Chapter 3 of the main body of the report is titled "Sustainable Water Future." The first question that pops into my mind - What is meant by "sustainable water future"? The term sustainable is imbued with so many value judgments that it really can have no fixed meaning. In fact this was a question that the committee wrestled with pretty extensively during the final set of meetings. This point was discussed at some length in the Executive Summary, specifically mentioning that while there was some agreement among the committee as to the facts associated with the "data" considered and condensed within Phase I of the study and how they are applied in the context of sustainability, some of the harder-to-define aspects of sustainability (i.e. what is a sustainable population for the region) that rely heavily on various assumptions about shared values produced varying opinions among the committee, which will be explored further in Phase II.
As for this Chapter of the report, it starts with a discussion of a scenario-building exercise conducted by the Water Resources Research Center that attempted to determine the total population that could be supported by the known, existing water supplies available in the Tucson region, in the year 2030 (they looked at the county as a whole, not just Tucson or the Tucson Water service area). These population predictions necessarily involved numerous assumptions about availability of water sources (such as Colorado River water), per capita water usage, and future use of effluent to supplement water supplies. Because of these assumptions it is not a crystal ball - it merely considers several possible future outcomes. This exercise, along with the Tucson Water 50 year plan, forms the basis of much of what the committee looked at in this portion of the report.
The 50 year plan (also updated last year) explores various scenarios for future population growth and looks at the various management options for Tucson Water to supply that population with water and retain its Assured Water Supply (pdf document) designation. These scenarios involve permutations of maximum CAP allocation usage, increased effluent reuse (either directly or indirectly), and conservation programs to reduce per capita use. Essentially they are asking - How far will our existing supplies take us under these different scenarios? The upshot of this being, that unless we either find new supplies, make greater use of effluent, or further reduce per capita usage (or some combination of those) we will be hitting some limits with our supplies around 2020, which is not that far off. This is with a potential population in the Tucson Water service area of slightly under 1 million people (the current number is around 650,000 - I think, while total population in the region is about 1 million currently).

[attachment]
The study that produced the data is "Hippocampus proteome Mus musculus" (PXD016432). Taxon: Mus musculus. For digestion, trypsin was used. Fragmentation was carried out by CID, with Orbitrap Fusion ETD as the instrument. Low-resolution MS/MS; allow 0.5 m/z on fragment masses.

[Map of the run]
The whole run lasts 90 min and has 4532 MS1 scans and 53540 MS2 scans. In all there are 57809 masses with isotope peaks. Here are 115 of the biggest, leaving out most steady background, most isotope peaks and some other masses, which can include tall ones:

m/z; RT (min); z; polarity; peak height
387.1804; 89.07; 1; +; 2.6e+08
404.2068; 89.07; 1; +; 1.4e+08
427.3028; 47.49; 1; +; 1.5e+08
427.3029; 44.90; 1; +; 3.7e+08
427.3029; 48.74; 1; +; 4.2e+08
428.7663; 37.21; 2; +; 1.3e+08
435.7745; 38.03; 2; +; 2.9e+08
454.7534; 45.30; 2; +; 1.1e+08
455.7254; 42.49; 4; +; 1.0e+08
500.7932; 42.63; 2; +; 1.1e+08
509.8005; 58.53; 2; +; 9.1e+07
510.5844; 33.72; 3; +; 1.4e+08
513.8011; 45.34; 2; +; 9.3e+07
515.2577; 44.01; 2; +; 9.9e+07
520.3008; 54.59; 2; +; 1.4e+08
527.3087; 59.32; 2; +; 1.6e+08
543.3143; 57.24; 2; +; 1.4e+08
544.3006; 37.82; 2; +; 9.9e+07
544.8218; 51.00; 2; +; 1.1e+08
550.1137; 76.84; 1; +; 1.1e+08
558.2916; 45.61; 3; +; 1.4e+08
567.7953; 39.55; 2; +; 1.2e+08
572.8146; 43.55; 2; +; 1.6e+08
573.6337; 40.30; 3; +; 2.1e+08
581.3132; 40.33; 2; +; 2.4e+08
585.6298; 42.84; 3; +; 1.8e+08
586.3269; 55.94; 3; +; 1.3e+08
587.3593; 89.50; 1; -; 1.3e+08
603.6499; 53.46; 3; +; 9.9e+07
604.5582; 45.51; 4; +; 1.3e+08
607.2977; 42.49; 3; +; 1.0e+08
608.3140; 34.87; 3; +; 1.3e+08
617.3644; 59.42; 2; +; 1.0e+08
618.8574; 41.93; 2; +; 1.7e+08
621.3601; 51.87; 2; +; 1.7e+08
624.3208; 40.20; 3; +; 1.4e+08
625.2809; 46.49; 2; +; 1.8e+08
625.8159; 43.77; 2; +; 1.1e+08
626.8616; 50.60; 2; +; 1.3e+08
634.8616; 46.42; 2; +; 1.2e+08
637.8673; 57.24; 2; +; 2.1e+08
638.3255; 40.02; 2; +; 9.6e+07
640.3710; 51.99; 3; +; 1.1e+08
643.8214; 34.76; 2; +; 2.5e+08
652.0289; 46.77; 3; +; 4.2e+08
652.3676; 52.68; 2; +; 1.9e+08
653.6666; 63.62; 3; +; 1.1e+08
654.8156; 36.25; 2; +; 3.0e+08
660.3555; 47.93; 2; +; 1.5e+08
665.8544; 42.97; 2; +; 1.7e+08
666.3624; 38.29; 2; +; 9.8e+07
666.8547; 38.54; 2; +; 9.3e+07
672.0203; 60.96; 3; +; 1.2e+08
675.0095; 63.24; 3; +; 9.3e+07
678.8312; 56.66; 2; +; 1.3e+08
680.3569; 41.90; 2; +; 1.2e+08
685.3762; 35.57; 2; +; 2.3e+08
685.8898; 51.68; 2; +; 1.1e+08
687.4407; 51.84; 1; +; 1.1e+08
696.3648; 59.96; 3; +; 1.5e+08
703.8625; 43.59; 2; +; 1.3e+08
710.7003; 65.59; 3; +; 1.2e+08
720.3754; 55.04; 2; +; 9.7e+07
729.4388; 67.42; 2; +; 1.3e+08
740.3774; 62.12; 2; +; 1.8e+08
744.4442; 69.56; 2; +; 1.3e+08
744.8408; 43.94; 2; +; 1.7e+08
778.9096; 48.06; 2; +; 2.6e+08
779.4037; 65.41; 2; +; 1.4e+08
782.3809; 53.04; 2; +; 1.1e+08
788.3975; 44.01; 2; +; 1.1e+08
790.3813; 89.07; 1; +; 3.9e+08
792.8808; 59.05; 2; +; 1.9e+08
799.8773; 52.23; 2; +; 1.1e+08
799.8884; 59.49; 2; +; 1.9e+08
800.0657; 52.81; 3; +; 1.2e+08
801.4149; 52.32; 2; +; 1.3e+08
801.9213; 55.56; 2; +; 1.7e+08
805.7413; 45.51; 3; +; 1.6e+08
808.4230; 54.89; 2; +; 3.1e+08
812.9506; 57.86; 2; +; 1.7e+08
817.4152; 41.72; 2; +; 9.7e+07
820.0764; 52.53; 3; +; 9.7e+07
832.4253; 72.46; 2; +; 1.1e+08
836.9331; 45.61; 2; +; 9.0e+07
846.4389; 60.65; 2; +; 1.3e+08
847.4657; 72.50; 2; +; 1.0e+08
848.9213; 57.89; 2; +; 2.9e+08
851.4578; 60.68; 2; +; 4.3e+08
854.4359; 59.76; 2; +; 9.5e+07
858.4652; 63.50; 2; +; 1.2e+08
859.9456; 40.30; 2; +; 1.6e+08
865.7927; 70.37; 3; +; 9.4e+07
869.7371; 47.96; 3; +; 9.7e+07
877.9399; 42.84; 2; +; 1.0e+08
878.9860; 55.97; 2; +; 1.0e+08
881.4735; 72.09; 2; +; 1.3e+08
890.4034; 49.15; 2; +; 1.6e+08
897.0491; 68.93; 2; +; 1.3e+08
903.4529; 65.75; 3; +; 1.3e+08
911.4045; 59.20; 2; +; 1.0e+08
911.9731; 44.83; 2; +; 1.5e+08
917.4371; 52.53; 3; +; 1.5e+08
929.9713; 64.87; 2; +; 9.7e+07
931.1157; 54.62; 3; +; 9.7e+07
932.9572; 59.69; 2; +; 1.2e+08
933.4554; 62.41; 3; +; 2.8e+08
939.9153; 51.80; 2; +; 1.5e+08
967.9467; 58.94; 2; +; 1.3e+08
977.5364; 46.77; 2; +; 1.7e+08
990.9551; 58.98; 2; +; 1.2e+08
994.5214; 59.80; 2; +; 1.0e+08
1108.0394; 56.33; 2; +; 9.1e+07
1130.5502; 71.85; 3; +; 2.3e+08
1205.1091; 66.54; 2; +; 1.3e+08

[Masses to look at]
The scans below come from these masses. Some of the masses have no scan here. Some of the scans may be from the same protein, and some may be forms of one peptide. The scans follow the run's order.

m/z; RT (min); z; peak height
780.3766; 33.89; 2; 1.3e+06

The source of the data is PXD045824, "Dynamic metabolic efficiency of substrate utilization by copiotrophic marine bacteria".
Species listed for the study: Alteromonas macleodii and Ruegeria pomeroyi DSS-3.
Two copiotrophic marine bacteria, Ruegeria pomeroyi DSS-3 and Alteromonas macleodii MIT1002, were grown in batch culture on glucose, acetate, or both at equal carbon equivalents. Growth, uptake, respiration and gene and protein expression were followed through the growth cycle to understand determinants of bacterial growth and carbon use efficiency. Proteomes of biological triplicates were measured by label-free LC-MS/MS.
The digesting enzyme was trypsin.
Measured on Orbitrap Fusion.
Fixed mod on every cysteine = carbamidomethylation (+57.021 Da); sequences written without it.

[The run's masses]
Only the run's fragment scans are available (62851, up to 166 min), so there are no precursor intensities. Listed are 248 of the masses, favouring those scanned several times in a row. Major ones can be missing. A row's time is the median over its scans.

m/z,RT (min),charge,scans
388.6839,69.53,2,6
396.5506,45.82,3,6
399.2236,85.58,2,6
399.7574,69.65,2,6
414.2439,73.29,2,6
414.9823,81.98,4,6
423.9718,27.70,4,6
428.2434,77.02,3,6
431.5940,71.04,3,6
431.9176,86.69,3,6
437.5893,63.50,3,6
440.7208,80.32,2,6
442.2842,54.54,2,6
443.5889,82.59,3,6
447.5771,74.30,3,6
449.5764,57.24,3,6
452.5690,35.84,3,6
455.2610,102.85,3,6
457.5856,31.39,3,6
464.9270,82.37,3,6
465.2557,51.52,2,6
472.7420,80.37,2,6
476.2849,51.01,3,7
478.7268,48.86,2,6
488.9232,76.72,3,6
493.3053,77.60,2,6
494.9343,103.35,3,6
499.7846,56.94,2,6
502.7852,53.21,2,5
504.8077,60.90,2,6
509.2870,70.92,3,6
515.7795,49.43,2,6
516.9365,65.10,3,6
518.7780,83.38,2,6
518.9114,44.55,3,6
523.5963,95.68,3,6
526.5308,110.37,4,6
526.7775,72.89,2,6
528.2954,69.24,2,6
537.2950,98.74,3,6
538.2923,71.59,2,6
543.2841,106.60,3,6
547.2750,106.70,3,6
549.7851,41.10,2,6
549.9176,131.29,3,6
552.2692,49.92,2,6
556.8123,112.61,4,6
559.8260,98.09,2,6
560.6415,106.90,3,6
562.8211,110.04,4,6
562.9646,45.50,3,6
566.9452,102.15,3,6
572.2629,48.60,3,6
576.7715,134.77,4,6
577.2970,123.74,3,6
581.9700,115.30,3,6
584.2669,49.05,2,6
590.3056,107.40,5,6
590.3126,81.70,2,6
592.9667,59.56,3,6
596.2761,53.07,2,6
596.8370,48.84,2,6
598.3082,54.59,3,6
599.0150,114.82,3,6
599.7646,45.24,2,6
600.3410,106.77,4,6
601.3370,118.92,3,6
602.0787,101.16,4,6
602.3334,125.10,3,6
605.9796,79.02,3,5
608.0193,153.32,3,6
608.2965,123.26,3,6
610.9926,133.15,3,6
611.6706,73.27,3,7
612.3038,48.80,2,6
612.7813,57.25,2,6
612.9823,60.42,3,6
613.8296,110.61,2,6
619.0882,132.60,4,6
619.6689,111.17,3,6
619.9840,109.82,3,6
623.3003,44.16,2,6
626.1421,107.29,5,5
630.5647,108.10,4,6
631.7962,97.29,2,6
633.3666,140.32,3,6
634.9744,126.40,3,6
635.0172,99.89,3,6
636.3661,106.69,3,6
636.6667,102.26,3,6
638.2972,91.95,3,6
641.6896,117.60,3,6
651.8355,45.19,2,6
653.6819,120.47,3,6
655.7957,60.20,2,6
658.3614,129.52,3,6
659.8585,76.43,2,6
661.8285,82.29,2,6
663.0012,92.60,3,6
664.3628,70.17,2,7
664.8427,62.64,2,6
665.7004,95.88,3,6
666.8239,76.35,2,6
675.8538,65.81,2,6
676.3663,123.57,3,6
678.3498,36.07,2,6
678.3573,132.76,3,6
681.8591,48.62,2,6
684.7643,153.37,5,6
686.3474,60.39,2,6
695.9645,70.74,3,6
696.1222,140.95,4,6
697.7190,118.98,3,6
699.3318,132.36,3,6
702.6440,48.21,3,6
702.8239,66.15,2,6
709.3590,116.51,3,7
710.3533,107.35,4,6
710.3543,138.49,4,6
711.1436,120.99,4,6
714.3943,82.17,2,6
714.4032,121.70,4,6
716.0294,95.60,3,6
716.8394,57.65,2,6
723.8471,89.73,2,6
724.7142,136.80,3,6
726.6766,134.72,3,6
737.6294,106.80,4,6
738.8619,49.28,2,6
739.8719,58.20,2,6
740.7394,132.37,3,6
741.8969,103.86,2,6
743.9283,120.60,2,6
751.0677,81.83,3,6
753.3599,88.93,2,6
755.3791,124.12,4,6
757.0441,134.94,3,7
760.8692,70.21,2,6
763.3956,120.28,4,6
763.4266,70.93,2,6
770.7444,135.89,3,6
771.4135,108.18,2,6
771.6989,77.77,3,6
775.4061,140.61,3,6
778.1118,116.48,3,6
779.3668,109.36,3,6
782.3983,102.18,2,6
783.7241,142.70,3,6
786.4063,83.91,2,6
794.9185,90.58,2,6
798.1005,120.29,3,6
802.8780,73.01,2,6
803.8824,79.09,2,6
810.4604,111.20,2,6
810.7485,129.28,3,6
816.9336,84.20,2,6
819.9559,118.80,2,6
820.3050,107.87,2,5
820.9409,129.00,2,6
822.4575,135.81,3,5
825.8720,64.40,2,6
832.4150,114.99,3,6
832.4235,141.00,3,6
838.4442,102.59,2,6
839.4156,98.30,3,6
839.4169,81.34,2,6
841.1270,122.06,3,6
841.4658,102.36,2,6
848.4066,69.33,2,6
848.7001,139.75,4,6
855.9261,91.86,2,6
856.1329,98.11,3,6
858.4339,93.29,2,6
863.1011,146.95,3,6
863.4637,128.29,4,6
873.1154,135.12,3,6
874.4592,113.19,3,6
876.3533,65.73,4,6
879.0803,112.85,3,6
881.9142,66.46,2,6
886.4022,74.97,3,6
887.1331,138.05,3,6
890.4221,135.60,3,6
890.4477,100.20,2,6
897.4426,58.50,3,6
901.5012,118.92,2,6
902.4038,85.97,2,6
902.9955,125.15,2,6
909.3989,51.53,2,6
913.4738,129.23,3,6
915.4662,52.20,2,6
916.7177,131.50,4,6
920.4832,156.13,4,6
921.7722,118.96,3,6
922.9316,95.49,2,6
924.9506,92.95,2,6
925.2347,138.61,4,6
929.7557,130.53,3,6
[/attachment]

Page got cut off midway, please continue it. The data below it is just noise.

So, even assuming our Colorado River supplies remain intact through that time (probably a pretty safe assumption, but maybe not), this community has some tough choices to make in the near future. Oh, and I have been completely forgetting about water for the environment, which was noted by the committee as an important aspect of a sustainable water future. I'm definitely in favor of using some water to restore riparian ecosystems in the area, but I suspect that what will actually happen and what some of the more vocal proponents of water for the environment would like to see are some considerable distance from each other. Talking to some people of the "slow to no growth and much more water for the environment" persuasion I get the impression that they want to see flowing rivers in Tucson at some point in the future. I'm afraid that discussion needed to happen a long time ago, unless they're perfectly content with effluent-dependent waterways below sewage treatment facilities (that's very do-able). This is a key value judgment that needs to be made by this community with a lot of good data about economic trade-offs and realistic expectations of what can be achieved. Not an easy task by any means.
Finally, as what I perceive to be a prelude to Phase II of the study, the report discussed the issue of land use planning and the need that it be informed by realistic water supply information. This section was in some respects a re-hash of previously discussed data on water and wastewater infrastructure but put in the context of land use decision-making. It was a very matter-of-fact discussion outlining the need for greater regional cooperation on planning and discussions on community values that should be involved in future growth planning (see my previous posts on this topic here and here). Both of those ideas are essential, I believe, to a meaningful discussion during Phase II of the study. And that segues nicely to where my next post on the report will pick up - Vol. 2, Section 4 - Recommendations for Phase II of the study. I haven't looked at that section at all yet, so I'll have to see how my comments regarding Phase II sync with those of the committee.
I think that will be my final post on the report. The public comment period on the draft ended last week, so I blew that deadline, but it sounds like the final report won't be submitted to mayor and council until April so there may be additional opportunities for comment between now and then.